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While there is no lack of options for power banks on the market, very few offer the option of replaceable batteries.  Why would you want replaceable instead of sealed?
  1. Sealed power banks mean when the batteries lose capacity in 4-5 years, the item becomes disposable.
  2. If you have additional electronics such as headlamps or flashlights that can use 18650 batteries, a modular system is much more flexible and efficient than sealed power banks. I love pairing these with an 18650 headlamp such as the Skilhunt H03 or Wowtac A2S.
With these devices, you can simply swap batteries between devices for instant power, rather than charging over USB which is slow and inefficient.  From research I’ve seen on the web, you typically will lose around 30% of the capacity by charging over cable, so a 10,000mAh power bank is more like 7,000mAh.

What should you look for in a power bank with replaceable batteries?

  • Number of charging bays: For me, 2 slots is the sweet spot. The best batteries right now do 3500mAh each, which only can get around 1-2 charges on a modern smartphone.
  • Input charging rate:  High capacity 18650 batteries can take a long time to charge, so you really want a minimum of 1A.  Many inexpensive chargers only do 0.5A which can take 7 hours or more to charge
  • Output: A minimum of 2A should be available to charge larger devices like tablets, and also can improve charge times on smartphones. 1A is simply too low power these days.
  • Closed vs. open design: Some products try to save weight by leaving the battery compartment open (like the Nitecore F1/F2), but in my opinion this is a bad choice for travel where you want to throw the power bank in a backpack
  • Overall weight: I like to keep my travel weight as light as possible. The compromise here will be number of bays, the display, and open vs closed style

Let’s take a look at our roundup of 1 and 2-bay power banks:

1. Xtar PB2 
Pros: The Xtar PB2 is one of the newest chargers on the market, and our favorite. With a clever magnetic design, it is simple to swap batteries in and out of the device without worry about a sliding door breaking.  Additionally, it can charge at a rate of 1A x 2 batteries, which means a pair of 18650’s can charge in around 3 hours, much faster than slower charges that take twice as long.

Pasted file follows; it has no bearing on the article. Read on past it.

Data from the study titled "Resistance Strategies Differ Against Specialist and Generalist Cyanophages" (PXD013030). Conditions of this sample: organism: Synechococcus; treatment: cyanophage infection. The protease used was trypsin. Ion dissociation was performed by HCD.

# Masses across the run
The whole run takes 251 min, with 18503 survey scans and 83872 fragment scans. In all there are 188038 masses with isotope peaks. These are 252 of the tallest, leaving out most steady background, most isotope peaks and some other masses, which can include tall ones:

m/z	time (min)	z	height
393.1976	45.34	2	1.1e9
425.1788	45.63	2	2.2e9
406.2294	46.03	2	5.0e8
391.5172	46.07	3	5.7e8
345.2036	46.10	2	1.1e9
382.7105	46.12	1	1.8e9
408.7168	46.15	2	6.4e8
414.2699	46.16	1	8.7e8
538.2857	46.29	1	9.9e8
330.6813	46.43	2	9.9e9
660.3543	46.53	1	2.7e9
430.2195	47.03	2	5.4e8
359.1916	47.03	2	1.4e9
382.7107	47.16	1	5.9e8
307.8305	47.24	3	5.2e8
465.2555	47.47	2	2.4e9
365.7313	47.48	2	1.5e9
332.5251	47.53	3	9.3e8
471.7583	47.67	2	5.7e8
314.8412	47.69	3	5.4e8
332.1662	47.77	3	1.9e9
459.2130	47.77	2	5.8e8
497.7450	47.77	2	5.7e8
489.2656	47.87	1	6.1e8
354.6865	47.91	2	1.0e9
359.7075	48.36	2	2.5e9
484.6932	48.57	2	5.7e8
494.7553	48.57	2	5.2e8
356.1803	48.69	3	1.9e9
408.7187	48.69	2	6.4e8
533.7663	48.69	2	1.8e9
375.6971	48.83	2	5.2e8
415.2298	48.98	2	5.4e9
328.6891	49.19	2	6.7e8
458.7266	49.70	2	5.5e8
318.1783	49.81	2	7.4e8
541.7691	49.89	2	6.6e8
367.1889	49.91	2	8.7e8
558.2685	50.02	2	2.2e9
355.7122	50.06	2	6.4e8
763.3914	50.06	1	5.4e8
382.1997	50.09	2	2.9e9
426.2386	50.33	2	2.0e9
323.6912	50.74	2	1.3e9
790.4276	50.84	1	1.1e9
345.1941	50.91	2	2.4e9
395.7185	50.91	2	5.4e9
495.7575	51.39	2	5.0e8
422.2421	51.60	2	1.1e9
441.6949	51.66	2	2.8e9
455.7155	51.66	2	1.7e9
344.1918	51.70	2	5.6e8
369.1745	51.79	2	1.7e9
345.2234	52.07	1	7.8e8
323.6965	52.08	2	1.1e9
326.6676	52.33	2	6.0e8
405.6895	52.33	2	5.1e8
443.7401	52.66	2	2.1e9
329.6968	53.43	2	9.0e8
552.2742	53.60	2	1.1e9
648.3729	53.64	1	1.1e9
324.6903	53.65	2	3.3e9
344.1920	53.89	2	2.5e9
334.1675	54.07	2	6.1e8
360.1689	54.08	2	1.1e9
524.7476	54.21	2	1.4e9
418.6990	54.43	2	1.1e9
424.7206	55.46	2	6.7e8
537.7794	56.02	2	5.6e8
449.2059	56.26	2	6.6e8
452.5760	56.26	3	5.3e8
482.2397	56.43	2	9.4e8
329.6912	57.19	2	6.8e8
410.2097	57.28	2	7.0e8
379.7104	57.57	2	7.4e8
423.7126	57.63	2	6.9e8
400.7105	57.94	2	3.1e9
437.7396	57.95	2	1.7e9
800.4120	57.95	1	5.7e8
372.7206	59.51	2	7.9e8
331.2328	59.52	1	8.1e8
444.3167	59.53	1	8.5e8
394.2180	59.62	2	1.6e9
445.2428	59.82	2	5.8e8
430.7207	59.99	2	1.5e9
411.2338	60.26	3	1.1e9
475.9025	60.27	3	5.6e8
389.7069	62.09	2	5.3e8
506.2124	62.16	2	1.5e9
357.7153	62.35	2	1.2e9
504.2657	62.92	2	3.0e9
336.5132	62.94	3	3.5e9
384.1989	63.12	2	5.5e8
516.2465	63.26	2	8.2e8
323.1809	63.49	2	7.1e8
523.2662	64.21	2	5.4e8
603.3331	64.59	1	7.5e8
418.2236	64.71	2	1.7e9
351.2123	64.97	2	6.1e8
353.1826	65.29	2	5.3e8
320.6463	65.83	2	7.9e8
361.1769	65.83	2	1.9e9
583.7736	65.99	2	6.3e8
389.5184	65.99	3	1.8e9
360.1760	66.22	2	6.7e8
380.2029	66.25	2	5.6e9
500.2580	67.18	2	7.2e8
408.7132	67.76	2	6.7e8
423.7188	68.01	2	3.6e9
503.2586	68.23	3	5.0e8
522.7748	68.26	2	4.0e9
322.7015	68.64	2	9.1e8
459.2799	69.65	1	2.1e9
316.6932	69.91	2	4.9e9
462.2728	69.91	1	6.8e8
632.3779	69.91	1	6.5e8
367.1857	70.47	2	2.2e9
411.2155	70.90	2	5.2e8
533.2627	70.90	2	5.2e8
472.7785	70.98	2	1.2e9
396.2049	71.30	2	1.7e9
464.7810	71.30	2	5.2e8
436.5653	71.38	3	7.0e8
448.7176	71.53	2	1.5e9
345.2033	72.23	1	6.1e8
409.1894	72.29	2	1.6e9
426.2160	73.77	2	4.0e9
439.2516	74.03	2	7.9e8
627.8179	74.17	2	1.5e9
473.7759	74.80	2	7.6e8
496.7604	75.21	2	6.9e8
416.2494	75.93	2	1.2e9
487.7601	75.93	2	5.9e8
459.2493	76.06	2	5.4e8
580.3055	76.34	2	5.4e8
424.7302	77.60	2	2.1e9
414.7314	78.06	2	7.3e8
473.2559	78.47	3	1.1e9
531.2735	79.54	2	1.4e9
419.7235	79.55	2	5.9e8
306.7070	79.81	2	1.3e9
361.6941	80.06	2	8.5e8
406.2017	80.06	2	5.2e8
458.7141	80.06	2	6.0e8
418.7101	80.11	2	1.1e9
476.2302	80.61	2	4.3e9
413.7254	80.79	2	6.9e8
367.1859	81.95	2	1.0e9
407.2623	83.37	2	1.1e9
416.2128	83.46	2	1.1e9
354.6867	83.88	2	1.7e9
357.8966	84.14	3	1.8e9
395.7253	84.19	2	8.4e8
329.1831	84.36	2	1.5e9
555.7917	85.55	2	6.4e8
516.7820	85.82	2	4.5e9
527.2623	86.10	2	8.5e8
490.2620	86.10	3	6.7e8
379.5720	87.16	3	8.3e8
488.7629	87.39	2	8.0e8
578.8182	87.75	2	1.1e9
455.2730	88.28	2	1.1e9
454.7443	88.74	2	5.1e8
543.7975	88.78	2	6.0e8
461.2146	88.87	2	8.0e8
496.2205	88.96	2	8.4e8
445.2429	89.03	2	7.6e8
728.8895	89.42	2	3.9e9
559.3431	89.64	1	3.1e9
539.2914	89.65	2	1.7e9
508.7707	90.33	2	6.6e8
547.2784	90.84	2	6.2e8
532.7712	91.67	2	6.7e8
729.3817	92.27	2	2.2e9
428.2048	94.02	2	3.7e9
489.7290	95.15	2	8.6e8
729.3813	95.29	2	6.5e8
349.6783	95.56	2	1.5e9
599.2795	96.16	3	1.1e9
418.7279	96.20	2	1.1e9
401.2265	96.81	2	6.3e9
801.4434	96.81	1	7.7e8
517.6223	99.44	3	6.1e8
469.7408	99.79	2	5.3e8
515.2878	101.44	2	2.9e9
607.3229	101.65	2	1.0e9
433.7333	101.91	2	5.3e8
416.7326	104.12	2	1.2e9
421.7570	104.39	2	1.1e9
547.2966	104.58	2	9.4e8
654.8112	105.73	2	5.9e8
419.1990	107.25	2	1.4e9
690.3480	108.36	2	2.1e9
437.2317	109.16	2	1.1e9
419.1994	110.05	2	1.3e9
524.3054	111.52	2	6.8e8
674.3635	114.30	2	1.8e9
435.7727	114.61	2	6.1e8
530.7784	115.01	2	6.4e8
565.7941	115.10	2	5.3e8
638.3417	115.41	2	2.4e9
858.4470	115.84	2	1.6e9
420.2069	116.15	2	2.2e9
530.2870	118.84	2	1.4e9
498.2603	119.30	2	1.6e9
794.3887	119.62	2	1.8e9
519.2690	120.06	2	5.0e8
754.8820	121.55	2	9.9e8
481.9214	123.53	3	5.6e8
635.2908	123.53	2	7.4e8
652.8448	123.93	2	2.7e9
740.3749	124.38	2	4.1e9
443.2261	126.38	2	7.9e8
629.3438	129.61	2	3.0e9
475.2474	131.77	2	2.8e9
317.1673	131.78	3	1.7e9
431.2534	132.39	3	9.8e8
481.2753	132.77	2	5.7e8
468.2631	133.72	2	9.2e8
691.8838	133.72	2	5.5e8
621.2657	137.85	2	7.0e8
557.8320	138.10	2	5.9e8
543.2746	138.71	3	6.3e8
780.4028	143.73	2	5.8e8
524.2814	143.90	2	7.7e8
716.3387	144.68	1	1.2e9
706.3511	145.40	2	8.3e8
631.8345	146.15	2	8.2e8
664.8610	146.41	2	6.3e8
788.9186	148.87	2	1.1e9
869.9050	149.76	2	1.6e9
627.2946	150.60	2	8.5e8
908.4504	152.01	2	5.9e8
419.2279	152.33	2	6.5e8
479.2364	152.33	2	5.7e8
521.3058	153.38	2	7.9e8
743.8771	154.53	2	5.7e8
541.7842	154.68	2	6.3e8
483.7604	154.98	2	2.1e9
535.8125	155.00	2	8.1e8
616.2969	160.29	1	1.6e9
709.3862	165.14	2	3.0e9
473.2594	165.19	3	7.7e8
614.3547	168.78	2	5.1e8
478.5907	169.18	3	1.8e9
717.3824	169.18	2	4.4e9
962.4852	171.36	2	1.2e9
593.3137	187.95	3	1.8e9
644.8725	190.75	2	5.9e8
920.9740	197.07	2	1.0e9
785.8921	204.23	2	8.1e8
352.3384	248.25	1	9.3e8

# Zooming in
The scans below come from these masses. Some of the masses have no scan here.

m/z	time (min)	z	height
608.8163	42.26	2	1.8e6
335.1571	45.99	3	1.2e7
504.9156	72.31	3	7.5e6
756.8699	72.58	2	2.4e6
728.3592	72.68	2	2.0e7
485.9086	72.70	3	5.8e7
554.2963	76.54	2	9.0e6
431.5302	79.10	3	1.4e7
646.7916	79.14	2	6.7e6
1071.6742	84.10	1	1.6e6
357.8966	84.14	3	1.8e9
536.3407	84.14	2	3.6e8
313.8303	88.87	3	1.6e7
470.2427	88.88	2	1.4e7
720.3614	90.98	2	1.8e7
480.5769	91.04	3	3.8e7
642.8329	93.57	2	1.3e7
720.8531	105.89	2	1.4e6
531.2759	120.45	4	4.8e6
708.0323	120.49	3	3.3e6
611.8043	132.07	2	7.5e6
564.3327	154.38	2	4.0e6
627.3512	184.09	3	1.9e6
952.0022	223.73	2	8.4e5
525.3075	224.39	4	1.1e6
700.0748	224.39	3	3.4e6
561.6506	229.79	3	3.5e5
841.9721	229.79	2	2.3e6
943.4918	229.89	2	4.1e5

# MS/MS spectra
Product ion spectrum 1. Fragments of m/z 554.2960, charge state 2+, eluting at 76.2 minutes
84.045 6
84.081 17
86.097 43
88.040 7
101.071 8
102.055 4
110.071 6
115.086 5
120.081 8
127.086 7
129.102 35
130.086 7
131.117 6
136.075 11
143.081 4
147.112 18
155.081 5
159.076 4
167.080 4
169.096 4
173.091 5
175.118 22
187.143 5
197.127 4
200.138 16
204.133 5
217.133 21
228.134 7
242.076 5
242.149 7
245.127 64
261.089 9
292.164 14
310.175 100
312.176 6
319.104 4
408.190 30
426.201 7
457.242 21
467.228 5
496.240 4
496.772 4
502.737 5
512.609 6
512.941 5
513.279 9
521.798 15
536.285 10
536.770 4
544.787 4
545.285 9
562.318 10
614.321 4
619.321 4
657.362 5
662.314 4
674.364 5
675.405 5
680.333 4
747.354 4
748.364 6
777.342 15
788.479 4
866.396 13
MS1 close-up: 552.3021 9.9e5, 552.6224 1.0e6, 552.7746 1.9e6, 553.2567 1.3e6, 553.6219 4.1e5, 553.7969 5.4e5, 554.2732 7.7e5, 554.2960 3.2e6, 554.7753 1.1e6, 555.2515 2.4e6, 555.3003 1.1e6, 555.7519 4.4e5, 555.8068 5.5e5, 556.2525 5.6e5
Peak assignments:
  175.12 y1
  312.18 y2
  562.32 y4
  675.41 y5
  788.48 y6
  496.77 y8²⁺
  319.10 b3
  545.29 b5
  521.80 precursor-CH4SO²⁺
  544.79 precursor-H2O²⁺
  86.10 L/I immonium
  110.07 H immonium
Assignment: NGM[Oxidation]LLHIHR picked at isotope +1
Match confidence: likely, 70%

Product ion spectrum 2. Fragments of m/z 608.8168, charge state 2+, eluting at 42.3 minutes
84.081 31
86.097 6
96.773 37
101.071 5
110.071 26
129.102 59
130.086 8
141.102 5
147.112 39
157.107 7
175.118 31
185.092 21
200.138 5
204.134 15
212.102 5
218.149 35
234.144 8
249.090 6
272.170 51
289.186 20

Cons: The screen provides a convenient battery charge level. However, the blue light is rather bright when charging in a dark room.  Additionally, since this is a new device we wish they would have used USB-C PD for the charging input port.  Micro-usb is old and the ports tend to fail often.
2. Tomo M2

  • input: limited to 1A for 2 batteries, which means slow charging
  • output: 2A max
  • weight: 54g (1.9oz)
  • screen: backlit LCD, green
  • Buy the Tomo M2 on Amazon
The Tomo M2 is the first power bank I tried while traveling. While I had a lot of hope, this device fell short.
Pros: There isn’t much competition, and it does what it promises.  Charges 2 x 18650 batteries and works well as a power bank.
Cons: Charging is limited to 0.5A x 2 batteries, which is very slow.  The microUSB input port was very loose from the start, and now barely holds a cable in after only a few uses.  The screen stays lit while charging the entire time, which is large and backlit.
3. Nitecore F2
The Nitecore F2 is a variant of the F1 model for 2 batteries.  While I had a lot of hope for this device because of the ultra lightweight specs, it didn’t work for me in the end.
Pros:  Incredibly lightweight
Cons:  While charging batteries, a high pitched pulsing whine existed for hours on end.  This was with high quality NCR18650GA batteries.  I also found that I just dislike the open-style battery compartments.  While that keeps weight down, it means I can’t easily toss it in a backpack and not worry about it.